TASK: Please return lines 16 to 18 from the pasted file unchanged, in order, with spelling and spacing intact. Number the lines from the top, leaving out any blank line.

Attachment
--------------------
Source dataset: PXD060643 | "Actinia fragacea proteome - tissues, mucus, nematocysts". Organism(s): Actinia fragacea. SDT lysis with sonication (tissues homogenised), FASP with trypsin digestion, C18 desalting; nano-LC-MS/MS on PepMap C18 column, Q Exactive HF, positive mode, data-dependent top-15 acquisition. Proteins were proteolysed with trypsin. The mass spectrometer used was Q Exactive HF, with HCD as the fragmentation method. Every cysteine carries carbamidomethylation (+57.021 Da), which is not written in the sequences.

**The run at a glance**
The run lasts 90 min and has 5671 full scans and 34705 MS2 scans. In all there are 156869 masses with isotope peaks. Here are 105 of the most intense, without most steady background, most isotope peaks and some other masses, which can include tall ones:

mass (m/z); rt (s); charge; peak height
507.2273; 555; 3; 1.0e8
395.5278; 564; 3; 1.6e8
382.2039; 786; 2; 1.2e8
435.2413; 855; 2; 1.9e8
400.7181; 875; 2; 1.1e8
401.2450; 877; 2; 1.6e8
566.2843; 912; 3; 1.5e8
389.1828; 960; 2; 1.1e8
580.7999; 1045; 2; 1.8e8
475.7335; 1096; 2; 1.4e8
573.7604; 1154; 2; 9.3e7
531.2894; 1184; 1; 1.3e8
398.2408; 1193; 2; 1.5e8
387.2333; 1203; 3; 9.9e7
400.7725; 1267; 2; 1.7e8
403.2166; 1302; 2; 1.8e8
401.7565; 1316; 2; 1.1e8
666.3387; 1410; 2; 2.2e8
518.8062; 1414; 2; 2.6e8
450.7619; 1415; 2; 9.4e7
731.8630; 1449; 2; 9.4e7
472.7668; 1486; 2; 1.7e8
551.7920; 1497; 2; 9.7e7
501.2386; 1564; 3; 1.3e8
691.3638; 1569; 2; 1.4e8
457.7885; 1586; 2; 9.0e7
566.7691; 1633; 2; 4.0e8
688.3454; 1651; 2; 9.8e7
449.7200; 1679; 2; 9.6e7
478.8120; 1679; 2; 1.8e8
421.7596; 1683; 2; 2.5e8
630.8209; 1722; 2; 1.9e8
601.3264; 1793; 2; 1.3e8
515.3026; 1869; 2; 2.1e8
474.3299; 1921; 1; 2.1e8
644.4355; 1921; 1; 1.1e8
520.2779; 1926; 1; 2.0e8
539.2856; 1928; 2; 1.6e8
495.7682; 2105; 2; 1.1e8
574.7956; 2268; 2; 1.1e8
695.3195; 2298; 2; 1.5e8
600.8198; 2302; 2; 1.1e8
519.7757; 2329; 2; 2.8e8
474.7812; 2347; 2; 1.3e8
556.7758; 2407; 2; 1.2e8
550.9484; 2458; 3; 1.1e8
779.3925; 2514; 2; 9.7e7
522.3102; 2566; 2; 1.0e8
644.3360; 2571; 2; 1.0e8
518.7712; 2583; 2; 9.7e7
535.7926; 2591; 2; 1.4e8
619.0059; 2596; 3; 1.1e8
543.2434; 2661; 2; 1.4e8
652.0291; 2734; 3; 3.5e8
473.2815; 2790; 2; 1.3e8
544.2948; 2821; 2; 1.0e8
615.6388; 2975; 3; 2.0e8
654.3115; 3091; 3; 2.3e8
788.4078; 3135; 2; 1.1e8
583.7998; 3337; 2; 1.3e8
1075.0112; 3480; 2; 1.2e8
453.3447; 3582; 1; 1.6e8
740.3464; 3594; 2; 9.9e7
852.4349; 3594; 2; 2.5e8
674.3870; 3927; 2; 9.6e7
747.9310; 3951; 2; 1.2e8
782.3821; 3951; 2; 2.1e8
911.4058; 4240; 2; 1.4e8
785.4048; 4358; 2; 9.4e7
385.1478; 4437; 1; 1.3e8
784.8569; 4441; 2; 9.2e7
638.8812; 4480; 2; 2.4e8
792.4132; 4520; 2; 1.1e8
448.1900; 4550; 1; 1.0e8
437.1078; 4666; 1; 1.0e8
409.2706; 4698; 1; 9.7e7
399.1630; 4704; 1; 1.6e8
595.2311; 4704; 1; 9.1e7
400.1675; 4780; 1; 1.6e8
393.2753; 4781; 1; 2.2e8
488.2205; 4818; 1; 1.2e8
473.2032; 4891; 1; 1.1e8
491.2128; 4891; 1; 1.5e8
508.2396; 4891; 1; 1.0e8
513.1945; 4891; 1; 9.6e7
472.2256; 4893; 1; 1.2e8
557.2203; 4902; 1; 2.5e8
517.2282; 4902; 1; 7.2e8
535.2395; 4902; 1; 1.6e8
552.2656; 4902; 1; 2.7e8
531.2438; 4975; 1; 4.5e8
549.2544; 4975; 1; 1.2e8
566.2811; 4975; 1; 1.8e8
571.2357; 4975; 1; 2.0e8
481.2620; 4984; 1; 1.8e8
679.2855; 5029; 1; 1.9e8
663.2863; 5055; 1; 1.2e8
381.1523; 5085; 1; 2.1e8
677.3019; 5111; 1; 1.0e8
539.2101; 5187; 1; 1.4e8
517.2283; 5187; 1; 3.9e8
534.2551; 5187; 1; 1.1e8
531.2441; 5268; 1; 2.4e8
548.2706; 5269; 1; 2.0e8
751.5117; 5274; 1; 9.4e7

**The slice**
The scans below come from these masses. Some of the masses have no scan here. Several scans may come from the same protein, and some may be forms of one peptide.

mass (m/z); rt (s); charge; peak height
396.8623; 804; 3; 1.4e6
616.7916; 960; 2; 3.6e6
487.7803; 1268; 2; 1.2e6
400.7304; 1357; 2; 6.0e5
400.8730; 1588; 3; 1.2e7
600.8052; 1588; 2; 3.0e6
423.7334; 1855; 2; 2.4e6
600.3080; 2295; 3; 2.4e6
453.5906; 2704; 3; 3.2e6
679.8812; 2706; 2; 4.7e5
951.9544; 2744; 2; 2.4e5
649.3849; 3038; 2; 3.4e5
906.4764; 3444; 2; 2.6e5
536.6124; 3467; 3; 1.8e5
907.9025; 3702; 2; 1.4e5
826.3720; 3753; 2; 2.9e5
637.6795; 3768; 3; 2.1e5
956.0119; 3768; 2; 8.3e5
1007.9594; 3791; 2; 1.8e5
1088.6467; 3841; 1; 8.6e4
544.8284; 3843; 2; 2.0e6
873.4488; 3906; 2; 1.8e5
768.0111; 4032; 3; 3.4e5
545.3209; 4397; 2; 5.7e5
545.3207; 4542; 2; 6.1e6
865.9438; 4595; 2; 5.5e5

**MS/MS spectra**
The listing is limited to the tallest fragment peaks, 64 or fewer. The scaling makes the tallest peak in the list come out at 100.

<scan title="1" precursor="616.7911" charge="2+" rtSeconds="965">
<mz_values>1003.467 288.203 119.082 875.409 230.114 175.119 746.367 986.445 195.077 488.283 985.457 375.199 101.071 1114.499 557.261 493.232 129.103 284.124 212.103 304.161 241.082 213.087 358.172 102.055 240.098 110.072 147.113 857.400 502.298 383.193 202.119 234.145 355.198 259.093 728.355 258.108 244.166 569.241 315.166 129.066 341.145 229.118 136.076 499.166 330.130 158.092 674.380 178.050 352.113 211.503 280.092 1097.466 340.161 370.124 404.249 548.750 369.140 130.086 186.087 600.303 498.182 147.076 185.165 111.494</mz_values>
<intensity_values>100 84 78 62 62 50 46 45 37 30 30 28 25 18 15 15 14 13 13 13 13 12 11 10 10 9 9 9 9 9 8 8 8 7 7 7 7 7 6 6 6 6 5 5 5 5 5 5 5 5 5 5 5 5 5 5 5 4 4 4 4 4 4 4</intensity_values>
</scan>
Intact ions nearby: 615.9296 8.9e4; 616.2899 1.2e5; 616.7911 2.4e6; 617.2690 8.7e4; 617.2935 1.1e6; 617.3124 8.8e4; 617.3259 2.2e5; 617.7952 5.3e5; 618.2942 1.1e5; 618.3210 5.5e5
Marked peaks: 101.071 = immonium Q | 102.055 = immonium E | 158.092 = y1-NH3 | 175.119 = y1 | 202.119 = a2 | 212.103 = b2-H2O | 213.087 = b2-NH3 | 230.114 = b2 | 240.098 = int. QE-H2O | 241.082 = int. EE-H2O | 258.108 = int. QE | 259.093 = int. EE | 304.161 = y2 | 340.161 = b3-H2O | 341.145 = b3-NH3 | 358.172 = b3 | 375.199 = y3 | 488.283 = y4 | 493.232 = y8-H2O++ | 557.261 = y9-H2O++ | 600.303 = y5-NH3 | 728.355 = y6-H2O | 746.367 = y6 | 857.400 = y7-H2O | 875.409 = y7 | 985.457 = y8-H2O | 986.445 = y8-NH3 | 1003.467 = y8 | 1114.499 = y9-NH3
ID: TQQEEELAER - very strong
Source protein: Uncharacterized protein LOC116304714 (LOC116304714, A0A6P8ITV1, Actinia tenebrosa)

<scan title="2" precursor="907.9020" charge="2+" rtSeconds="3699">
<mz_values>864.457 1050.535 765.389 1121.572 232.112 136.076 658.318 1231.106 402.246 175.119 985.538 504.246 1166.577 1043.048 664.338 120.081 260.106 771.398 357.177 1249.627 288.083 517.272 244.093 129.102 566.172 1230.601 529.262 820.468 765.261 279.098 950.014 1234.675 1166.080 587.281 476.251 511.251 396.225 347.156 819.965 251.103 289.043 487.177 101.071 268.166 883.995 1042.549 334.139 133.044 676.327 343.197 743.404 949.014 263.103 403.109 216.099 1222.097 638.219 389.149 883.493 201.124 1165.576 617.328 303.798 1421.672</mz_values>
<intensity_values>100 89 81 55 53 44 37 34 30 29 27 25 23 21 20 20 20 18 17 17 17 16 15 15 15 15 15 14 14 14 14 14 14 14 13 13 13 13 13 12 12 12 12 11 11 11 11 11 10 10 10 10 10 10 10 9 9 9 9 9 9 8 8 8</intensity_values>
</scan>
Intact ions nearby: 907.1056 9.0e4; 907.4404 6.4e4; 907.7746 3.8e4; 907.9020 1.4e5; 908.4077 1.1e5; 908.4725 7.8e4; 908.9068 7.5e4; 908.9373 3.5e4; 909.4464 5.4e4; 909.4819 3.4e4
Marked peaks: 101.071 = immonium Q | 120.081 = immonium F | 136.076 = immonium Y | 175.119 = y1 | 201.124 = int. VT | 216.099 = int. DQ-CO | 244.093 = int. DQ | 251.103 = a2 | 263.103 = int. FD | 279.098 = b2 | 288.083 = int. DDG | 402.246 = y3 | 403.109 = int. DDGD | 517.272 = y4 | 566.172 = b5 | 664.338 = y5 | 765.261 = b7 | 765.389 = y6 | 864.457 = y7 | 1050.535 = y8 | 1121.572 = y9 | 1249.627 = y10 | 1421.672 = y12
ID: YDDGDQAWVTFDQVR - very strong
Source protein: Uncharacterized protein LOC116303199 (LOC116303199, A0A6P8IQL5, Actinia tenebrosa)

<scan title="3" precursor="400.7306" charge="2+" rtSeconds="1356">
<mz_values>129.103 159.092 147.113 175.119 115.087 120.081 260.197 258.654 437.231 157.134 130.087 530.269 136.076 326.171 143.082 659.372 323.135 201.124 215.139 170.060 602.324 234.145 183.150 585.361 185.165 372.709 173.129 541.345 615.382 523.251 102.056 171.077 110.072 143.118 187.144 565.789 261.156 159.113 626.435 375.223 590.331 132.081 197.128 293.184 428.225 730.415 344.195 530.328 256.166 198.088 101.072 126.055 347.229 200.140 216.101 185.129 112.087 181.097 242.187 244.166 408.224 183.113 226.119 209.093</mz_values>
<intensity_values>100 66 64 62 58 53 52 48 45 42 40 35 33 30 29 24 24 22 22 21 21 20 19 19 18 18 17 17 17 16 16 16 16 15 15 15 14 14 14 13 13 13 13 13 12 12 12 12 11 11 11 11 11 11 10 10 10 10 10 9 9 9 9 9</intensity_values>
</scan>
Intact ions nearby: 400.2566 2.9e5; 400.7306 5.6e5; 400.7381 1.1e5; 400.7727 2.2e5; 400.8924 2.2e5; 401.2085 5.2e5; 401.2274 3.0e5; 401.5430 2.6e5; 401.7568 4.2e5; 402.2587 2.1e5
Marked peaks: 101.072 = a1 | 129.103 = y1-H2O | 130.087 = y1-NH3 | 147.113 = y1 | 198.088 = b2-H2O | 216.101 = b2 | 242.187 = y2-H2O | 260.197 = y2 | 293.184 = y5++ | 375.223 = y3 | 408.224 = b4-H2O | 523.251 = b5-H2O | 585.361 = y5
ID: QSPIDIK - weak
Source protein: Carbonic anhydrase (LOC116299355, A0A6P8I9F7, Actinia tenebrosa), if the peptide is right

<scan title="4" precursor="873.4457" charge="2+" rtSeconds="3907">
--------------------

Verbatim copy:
531.2894; 1184; 1; 1.3e8
398.2408; 1193; 2; 1.5e8
387.2333; 1203; 3; 9.9e7